In no time, the painting I had dreamed of for about two weeks was up for sale. I was a bundle of nerves. Butterflies in my stomach, heartbeat accelerating but determination and iron will to invest. It was my biggest opportunity to buy a very important artist and my most expensive painting ever. I was risking about 80% of my cash. Could I make a 50% profit from this investment? My wild thoughts and calculations were interrupted by the voice of the auctioneer, “Hans Hofmann.” “Here we go sir,” intervened the young lady. “Seven thousand, sir! Are you bidding?” “Yes, seven thousand.” “Seven five hundred against you. Eight thousand against you,” and it became obvious to me that the auctioneer was bidding himself to reach the reserve. “Ten thousand, ten thousand against all in the room, on the phone.” At ten thousand dollars the Hofmann was knocked down to me. Feelings of relief and fear of failure flooded through me at the same time. “Ten thousand to us, sir. It’s ours sir. Congratulations! It’s a beautiful colourful painting.” I was ecstatic! This was compensation for the Seago disappointment, I felt sure about it. It was over. I had bought the painting at $11,000 ($1000 was commissions, no taxes as the work was to be exported to the UK). I was the owner of a contemporary painting by the American Expressionist, Hans Hofmann! What an exciting purchase! Was it a profitable one though? Or would I have another experience similar to the Seago? It felt unbelievable, but immediately the Hofmann started causing me enormous anxiety and worry. I felt I had made a giant step up in art investments, but I was absolutely unprepared and completely overwhelmed by it. It was just too soon after the start of this venture. Worrying questions started to surface. How do I sell such a painting in another country? How do I get a masterpiece to New York? How do I approach the two major auctions of New York to sell such an important painting so soon after buying it? The Seago experience at Sotheby’s had been pretty didactic as well as traumatic. Was I prepared for more such events and snooty people or was New York a different environment? I knew that Americans were very down to earth people from the years I spent there, but were the art experts of the same mould? New York’s auctions were unknown to me, but I had to crack that problem and get into the markets there in person! I had already shipped a painting for sale to Sotheby’s and a couple more were ready to be consigned soon. It was worth my while going to the Big Apple and meeting the people I was dealing with in person. It always helped to know them in England, why not in New York?
New York, here I come! How on earth does an amateur make it to New York and try to enter a masterpiece for sale? That was the million-dollar question, but I was not to be put off by such details. Never one to retreat, never one to buckle under pressure and lack of experience, I jumped into situations and came through difficulties a more mature, experienced and tougher man, even though on many occasions emotionally bruised and hurt at times. Armed with a huge desire to succeed and prosper, no obstacle was high enough to stop my quest in art.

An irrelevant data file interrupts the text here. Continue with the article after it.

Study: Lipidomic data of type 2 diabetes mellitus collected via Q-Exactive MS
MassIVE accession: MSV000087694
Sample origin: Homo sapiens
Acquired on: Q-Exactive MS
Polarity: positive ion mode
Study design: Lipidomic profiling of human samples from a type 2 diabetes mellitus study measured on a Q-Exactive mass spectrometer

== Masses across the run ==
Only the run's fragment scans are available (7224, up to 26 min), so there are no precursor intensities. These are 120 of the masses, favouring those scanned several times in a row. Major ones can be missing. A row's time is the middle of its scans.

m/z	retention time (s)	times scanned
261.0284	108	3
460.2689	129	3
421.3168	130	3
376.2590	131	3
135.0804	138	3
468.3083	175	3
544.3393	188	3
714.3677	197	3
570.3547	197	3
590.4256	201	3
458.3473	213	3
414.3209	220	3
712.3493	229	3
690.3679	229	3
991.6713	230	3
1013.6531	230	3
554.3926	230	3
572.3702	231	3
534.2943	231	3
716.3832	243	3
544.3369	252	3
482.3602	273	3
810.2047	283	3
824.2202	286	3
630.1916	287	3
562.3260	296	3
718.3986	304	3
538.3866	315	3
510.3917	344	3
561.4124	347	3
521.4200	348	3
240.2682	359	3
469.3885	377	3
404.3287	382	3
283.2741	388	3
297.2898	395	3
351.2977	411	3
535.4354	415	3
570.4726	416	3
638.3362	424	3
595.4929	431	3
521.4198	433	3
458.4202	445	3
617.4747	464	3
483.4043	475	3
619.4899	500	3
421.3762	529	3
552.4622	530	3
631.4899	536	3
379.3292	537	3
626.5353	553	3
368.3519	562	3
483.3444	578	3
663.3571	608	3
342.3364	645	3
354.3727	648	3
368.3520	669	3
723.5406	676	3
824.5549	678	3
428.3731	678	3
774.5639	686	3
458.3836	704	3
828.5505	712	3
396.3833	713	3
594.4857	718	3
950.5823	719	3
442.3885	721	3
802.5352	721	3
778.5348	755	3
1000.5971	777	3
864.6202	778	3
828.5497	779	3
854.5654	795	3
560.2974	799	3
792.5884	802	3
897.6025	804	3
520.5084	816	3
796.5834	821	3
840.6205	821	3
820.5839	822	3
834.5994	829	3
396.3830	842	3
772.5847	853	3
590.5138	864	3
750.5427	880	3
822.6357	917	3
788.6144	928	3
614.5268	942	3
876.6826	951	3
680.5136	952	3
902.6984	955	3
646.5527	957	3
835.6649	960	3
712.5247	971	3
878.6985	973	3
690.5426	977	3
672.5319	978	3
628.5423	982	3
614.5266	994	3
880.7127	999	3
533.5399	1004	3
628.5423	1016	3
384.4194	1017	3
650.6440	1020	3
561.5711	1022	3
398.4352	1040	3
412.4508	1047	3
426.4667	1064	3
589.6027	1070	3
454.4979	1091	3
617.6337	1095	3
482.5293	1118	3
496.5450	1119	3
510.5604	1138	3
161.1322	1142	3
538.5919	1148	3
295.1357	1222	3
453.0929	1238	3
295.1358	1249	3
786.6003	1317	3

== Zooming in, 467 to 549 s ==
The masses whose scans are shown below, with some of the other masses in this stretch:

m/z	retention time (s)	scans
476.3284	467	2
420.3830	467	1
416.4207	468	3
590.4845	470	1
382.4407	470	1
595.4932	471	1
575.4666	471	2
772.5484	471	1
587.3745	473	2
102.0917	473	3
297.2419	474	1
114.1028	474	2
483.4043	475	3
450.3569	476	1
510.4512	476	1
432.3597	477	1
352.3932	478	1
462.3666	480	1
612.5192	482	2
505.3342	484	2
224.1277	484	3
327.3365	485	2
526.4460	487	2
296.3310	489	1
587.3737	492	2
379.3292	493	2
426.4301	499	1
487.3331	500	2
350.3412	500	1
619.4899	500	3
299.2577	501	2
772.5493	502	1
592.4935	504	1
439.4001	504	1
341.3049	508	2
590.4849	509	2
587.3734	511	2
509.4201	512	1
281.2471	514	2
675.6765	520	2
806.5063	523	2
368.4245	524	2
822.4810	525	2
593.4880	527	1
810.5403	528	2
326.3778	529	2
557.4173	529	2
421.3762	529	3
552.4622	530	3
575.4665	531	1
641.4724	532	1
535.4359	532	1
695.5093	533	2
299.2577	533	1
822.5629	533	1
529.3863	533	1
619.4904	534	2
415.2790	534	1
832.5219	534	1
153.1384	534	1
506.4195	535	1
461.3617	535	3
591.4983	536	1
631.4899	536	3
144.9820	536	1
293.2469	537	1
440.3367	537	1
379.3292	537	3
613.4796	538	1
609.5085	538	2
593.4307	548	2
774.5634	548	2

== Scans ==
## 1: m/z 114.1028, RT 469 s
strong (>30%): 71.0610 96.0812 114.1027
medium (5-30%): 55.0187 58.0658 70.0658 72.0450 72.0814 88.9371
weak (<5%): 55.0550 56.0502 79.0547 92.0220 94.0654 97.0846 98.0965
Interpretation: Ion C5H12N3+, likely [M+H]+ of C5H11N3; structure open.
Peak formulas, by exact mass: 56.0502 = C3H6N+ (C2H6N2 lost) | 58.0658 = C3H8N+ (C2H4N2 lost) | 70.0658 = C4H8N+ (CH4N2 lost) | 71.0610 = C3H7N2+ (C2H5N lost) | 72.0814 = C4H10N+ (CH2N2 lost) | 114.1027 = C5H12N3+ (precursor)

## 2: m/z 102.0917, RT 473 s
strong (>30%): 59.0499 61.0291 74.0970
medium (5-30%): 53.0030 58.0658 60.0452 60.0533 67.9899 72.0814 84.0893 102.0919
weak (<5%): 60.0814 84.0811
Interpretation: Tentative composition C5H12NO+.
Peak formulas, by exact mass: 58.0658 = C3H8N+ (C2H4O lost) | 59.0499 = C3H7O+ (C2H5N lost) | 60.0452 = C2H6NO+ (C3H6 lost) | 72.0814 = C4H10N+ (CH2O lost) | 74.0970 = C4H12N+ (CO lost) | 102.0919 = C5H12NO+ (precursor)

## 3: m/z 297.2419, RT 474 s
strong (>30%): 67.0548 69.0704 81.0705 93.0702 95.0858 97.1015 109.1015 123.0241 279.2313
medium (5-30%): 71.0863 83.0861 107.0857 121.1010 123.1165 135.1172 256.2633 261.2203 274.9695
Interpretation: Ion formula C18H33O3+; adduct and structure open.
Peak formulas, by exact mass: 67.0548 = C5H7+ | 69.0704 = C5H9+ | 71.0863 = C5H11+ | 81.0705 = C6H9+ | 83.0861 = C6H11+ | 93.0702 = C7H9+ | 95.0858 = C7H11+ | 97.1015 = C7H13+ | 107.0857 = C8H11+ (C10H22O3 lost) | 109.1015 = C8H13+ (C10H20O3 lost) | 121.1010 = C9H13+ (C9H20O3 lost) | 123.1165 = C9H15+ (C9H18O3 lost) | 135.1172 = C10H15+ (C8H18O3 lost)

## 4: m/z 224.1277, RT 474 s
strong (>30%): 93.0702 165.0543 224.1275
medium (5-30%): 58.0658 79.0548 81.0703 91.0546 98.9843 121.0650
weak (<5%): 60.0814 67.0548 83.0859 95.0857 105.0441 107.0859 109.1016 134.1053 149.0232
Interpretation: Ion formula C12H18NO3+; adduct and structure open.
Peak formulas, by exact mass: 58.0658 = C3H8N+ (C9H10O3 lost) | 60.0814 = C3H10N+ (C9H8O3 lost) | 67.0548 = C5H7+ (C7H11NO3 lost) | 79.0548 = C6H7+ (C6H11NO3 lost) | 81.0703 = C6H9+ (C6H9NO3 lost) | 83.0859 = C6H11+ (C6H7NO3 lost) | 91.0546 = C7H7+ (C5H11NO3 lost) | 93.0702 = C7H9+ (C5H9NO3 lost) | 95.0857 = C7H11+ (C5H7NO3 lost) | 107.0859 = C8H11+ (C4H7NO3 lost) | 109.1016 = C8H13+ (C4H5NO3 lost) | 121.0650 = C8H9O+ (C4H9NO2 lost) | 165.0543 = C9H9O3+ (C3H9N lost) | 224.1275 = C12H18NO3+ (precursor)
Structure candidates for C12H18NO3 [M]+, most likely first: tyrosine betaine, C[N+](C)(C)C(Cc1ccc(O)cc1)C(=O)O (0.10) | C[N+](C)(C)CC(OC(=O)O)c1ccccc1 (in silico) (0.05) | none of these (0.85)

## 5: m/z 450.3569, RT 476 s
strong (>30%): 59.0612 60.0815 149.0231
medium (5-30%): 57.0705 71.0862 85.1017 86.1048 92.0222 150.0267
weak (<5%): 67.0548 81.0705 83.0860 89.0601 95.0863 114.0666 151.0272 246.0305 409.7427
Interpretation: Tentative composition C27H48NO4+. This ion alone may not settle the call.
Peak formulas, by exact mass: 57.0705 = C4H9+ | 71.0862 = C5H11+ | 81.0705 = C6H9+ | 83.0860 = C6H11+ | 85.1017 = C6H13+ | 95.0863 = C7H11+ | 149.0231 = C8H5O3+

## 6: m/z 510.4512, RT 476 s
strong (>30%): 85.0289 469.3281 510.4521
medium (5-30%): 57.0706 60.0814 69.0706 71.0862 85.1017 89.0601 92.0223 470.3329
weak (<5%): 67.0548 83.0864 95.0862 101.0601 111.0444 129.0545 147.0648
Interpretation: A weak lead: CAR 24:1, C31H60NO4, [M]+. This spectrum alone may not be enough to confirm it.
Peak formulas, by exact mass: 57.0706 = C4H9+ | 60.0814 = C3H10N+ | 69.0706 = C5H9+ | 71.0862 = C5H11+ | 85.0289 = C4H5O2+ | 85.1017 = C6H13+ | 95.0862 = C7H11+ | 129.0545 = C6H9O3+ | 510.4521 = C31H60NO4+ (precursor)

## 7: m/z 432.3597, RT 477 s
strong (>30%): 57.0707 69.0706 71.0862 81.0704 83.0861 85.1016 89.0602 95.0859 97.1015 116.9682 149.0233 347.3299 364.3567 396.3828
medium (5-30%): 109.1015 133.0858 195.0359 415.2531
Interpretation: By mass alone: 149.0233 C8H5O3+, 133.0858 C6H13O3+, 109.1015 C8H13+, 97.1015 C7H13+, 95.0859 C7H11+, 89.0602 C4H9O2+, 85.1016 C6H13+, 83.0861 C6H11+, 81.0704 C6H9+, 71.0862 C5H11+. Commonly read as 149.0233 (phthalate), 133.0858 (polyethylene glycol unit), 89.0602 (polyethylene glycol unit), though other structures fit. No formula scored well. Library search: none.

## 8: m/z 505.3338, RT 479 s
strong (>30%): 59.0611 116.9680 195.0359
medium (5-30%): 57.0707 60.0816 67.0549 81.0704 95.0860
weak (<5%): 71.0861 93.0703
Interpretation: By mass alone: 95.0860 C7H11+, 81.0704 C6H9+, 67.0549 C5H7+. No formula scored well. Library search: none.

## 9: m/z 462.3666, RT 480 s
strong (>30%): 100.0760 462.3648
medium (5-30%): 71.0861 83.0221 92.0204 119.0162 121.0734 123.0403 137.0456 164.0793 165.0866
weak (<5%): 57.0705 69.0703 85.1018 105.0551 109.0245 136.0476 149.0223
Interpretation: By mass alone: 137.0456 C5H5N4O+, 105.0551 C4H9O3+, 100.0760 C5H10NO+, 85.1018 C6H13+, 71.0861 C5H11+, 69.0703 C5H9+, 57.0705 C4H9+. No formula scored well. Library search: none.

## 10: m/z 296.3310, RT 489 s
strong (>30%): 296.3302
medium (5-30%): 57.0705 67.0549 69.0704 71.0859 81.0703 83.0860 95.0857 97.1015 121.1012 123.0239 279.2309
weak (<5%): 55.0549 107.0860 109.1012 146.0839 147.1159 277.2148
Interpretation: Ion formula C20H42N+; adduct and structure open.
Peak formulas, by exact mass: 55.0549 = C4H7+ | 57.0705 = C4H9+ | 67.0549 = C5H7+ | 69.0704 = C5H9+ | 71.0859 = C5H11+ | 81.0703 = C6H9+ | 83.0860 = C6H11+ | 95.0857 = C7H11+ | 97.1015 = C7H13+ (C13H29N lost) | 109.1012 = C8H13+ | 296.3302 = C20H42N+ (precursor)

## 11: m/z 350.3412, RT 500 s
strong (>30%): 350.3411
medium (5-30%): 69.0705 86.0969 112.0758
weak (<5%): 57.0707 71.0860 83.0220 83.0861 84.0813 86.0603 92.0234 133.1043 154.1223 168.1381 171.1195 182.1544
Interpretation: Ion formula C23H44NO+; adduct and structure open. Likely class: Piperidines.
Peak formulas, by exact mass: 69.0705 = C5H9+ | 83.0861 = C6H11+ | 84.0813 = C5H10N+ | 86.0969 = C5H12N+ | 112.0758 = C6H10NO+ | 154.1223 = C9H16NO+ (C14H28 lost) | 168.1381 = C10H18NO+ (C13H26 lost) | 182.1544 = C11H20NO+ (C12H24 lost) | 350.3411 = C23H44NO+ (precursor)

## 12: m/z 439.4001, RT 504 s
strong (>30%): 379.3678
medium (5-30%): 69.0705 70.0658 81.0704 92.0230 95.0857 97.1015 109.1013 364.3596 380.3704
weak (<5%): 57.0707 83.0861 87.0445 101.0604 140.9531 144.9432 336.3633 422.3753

I aspired high and I was inspired! First things first, though, I had to pay for the Hofmann and then have it shipped to London. It was essential to show the experts in New York that the painting had come from London and that I was not a dealer who had bought the painting only a couple of months earlier in San Francisco. That was imperative because auctioneers always like fresh paintings on the market. The Seago experience and lessons learned from that trade were invaluable.
• Being a private individual than a dealer is preferable to auctioneers and experts! I had to play a role. It was not deception! It was marketing!
• Freshness on the market of any work of art is important and preferred, thus I had to conceal the recent sale in San Francisco!
The painting arrived in London by the middle of July. The box was big but much bigger was my anxiety and eagerness to see the Hofmann and marvel at those colours I had heard so much about. The wooden box protected the work well; professional packaging at a price was paid for. Out of the box came the Hofmann, my hands trembling and anxiety mounting – no laughing matter. It was eleven thousand dollars worth of art and perhaps fifty thousand by the end of the year. Wraps off; greens, red, orange, black. Black!!! Never seen anything similar before. The thick board was covered in greens and oranges with a little bit of red and then a SPLASH, a rich splash of ebony black paint thrown on top of everything else! The finished composition was magnificent and the splash of black was indeed its trademark. That made the painting stand out but also confirmed it as of that period of the artist’s work.
Illustration XXXXXXX greeksinart It was stunning. It was a master’s creation. It was Hans Hofmann! What did the painting show? What did Hofmann want to say? I puzzled over this for some time but it was just guesswork. The artist was dead and there was no way anybody could explain the meaning and purpose of the painting except the artist himself. As H.W.Beecher says,
“ Every artist dips his brush in his own soul and paints his own nature into his pictures.” I immediately got on to work with the two major auction houses in New York. Sotheby’s estimated the painting at $30,000-50,000 and Christie’s $15,000-25,000. Better results were achieved at Sotheby’s and so my decision was to consign the Hofmann with them. I made sure that several issues that worried me were discussed prior to my travelling to New York:

• It was agreed that the painting would be entered in the best sale and in Part One of the Contemporary Art sale in November 1986.

• An illustration cost to my liking was fixed.
• The reserve was guaranteed between $30-50,000.
• I could not ask for 6% trade commission because I presented myself as a private seller from London.

“I shall see you in New York next week with the painting, sir,” were my final words to the expert in charge. Thus, preparations to conquer my new world of art began; tickets and exportation documents from the UK, importation in the United States at Kennedy Airport with a reputable agency. Everything was a new experience. I was apprehensive but determined to do things perfectly. Pan Am had no arguments in taking in the well-packed Hofmann as cargo and me as a passenger with a baggage-load of inexperience. That was roughly three years after I had started the art business and I was selling paintings at the biggest art auctions in the world. It was an amazing experience already but it was gradually getting better, more exciting, more demanding and more challenging on my whole lifestyle and emotions. Indeed, it had been an unbelievable journey into the world of art up to that point! Could it get any better? Were there any more surprises? Were there new heights to scale which I still could not dream of nor imagine? This journey was at its beginnings! I did not know! The Odyssey in art had just begun, but would I reach my Ithaca!